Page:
When that attachment is opened, the trojan is unleashed, giving the adversary control of the unlucky computer, Raff said.
The nickname, which Helen attached to her adversary, would haunt Nixon for decades to come.
Can it be that Republicans have finally learned not to interrupt your adversary when he is destroying himself?
Then Gingrich began to rise in the polls, the first adversary to seriously worry the Romney campaign.
He wanted to allay suspicion that the Watergate probe was being driven by such an obvious Nixon adversary—when in fact, it was.
Presently the one on top hit his adversary a terrific blow on the head.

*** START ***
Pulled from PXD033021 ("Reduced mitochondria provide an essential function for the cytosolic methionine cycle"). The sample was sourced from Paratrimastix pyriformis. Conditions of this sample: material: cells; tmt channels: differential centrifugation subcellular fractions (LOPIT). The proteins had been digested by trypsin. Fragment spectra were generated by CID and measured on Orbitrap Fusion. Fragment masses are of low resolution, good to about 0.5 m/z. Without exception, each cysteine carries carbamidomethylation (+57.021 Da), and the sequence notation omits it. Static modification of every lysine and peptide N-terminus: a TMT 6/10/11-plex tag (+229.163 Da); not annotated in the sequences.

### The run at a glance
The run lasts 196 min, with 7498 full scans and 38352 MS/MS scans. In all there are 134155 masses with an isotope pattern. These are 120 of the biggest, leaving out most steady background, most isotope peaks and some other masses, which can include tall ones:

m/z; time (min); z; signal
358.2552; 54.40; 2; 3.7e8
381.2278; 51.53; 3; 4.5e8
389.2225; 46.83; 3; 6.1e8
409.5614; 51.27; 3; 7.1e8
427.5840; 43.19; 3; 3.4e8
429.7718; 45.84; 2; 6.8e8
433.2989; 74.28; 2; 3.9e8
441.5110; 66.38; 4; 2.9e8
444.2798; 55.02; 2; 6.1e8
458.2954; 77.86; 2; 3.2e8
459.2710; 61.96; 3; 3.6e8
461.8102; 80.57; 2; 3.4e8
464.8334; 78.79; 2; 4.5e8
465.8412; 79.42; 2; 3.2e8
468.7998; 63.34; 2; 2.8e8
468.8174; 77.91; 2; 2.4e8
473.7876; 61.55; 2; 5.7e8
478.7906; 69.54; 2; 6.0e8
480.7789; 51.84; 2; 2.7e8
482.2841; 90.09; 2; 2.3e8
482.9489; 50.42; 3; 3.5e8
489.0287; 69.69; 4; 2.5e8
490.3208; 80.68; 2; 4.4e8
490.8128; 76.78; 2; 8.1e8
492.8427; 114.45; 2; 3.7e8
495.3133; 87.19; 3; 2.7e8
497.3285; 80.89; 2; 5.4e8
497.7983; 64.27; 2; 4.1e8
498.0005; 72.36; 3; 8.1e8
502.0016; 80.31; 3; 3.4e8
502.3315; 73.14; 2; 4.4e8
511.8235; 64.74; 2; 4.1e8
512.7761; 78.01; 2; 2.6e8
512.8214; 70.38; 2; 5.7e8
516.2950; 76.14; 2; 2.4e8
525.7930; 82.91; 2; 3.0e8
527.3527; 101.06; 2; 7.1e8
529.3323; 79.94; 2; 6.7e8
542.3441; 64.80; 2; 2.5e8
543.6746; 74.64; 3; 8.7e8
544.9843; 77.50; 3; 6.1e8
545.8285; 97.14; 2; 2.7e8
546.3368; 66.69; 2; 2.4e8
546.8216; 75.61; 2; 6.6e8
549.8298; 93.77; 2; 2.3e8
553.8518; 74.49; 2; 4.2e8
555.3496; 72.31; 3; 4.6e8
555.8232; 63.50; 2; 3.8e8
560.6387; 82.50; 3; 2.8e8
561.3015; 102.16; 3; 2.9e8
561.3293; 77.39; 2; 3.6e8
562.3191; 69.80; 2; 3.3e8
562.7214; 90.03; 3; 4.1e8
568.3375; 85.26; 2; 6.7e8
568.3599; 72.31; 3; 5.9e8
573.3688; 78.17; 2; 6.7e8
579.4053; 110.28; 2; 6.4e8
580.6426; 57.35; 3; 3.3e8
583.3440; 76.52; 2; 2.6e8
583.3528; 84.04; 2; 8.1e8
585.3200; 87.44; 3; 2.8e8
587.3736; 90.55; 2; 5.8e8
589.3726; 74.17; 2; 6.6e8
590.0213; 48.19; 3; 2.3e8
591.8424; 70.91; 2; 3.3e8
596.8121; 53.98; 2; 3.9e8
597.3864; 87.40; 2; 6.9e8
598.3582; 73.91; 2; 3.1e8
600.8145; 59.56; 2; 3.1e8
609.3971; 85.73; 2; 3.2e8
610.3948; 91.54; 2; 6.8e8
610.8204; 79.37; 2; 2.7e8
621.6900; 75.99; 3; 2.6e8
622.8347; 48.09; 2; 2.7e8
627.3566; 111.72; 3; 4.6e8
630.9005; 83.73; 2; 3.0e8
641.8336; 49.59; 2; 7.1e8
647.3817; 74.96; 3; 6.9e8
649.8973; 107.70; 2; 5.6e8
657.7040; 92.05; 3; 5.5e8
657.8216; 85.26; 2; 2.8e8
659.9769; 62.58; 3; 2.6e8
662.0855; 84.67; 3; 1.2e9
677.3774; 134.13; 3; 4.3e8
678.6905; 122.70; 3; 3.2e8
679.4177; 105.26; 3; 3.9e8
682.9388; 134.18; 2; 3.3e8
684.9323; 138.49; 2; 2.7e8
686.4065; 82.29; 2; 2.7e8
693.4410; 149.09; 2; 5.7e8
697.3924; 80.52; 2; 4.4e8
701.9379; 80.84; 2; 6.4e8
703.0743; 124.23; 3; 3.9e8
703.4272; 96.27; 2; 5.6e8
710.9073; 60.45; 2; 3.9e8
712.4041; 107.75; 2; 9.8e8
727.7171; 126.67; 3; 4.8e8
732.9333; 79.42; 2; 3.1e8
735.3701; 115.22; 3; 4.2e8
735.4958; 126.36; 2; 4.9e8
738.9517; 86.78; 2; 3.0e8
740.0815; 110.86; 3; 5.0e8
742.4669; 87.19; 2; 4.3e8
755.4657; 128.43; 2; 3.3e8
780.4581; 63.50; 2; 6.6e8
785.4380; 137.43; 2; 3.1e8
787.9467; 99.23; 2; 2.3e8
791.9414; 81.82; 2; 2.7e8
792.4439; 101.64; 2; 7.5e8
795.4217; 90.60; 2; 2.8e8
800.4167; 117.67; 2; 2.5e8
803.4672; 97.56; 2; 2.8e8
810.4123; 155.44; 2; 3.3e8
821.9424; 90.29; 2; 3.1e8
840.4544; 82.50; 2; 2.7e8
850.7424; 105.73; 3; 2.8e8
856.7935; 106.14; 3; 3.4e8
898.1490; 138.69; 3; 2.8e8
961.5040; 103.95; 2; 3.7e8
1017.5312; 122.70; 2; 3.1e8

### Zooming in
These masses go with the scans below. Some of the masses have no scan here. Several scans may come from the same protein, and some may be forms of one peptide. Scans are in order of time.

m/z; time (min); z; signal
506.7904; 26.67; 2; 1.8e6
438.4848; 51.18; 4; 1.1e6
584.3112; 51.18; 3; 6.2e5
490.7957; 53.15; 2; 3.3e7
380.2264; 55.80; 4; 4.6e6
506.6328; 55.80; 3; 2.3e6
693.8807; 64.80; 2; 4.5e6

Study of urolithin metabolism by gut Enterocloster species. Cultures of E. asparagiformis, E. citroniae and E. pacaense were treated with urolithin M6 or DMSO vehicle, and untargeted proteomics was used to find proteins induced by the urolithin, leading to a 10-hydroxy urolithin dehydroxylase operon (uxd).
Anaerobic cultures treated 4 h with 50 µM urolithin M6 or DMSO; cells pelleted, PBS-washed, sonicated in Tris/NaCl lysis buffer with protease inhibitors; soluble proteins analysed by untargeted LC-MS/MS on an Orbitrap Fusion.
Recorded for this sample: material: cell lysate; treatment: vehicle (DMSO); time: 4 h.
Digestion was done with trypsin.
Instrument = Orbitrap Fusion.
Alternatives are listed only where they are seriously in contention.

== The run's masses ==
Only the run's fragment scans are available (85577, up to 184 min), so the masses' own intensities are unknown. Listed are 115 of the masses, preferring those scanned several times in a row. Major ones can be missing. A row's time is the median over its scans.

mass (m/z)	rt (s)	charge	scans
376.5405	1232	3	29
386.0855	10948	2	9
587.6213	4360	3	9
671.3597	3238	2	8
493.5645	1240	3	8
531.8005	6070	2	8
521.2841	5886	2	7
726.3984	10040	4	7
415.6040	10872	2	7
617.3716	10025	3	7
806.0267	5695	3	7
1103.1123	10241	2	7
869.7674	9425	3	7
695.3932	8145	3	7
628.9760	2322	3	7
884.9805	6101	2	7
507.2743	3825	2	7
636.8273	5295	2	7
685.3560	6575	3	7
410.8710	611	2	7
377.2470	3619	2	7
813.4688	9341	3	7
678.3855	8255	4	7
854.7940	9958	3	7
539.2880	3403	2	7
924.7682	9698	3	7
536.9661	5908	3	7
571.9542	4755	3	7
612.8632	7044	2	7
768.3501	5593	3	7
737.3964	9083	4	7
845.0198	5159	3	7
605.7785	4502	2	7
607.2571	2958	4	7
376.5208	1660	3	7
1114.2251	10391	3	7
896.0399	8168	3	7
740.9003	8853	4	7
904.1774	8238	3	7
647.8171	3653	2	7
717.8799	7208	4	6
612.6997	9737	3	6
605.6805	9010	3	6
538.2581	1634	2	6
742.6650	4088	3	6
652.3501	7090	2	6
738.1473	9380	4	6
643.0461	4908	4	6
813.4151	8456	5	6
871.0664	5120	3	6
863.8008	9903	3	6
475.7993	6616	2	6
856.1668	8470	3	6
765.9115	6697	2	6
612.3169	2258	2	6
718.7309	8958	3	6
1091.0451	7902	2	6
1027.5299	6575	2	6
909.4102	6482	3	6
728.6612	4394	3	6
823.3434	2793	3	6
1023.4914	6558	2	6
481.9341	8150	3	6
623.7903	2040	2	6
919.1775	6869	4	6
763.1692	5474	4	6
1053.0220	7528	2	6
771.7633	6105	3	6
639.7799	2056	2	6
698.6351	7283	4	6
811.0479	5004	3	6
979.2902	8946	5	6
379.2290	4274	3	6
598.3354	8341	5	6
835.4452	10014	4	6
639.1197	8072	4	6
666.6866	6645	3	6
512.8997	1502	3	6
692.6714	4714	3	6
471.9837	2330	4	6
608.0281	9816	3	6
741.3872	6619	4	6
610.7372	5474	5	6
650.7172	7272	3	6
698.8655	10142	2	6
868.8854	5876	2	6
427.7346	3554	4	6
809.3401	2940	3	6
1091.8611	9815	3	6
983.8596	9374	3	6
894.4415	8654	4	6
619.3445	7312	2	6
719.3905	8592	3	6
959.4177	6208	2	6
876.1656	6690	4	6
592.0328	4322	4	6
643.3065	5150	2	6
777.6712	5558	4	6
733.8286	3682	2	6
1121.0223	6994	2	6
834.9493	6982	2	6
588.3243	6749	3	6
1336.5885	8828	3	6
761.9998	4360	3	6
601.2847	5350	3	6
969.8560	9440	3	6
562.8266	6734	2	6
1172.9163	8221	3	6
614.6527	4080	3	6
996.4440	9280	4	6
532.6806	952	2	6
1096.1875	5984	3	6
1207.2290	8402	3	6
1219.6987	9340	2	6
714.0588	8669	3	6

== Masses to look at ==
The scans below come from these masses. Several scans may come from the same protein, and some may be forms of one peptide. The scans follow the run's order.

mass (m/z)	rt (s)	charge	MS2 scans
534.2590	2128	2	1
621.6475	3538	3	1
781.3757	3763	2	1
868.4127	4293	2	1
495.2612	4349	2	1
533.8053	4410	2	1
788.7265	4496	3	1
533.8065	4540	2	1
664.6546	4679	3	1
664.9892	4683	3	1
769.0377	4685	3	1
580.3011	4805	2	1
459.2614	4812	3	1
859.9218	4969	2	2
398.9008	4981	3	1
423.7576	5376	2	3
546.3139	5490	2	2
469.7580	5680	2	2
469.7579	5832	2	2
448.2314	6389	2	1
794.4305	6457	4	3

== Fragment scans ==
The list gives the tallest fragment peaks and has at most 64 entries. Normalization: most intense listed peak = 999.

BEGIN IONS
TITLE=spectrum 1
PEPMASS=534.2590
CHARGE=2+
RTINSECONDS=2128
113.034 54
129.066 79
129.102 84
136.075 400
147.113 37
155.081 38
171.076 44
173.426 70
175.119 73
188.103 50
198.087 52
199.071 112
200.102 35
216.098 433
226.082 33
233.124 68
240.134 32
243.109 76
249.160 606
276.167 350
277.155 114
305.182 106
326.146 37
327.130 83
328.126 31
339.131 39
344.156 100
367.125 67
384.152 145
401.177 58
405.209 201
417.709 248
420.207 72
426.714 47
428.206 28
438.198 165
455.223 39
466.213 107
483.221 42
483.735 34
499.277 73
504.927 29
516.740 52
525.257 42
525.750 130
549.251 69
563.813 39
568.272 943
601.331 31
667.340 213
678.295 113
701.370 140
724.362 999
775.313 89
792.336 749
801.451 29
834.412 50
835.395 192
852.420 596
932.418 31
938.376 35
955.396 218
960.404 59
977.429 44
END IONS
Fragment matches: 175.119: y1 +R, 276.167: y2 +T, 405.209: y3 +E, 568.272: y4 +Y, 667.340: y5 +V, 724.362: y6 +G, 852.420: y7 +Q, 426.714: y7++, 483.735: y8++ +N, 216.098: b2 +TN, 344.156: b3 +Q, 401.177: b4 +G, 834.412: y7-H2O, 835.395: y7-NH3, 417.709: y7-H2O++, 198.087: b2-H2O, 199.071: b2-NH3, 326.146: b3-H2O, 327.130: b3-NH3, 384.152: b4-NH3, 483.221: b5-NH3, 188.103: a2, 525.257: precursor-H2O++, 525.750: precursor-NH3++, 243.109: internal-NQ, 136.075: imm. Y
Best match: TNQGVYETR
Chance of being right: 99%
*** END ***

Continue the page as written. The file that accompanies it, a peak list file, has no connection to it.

They administer stinging rebukes that leave the adversary writhing.
The prisoner darted upon him one of those searching glances that seem to pierce an adversary through.
He tried to imagine the combat, his own attitude, and the position of his adversary.
In his blind passion the old wrathful monarch injured his cause and strengthened the cause of his adversary.
mid-14c., aduersere, from Anglo-French adverser (13c.), Old French adversaire "adversary, opponent, enemy," or directly from Latin adversarius "opponent, adversary, rival," noun use of adjective meaning "opposite, hostile, contrary," literally "turned toward one," from adversus "turned against" (see adverse). The Latin word is glossed in Old English by wiðerbroca.
(Heb. satan), an opponent or foe (1 Kings 5:4; 11:14, 23, 25; Luke 13:17); one that speaks against another, a complainant (Matt. 5:25; Luke 12:58); an enemy (Luke 18:3), and specially the devil (1 Pet. 5:8).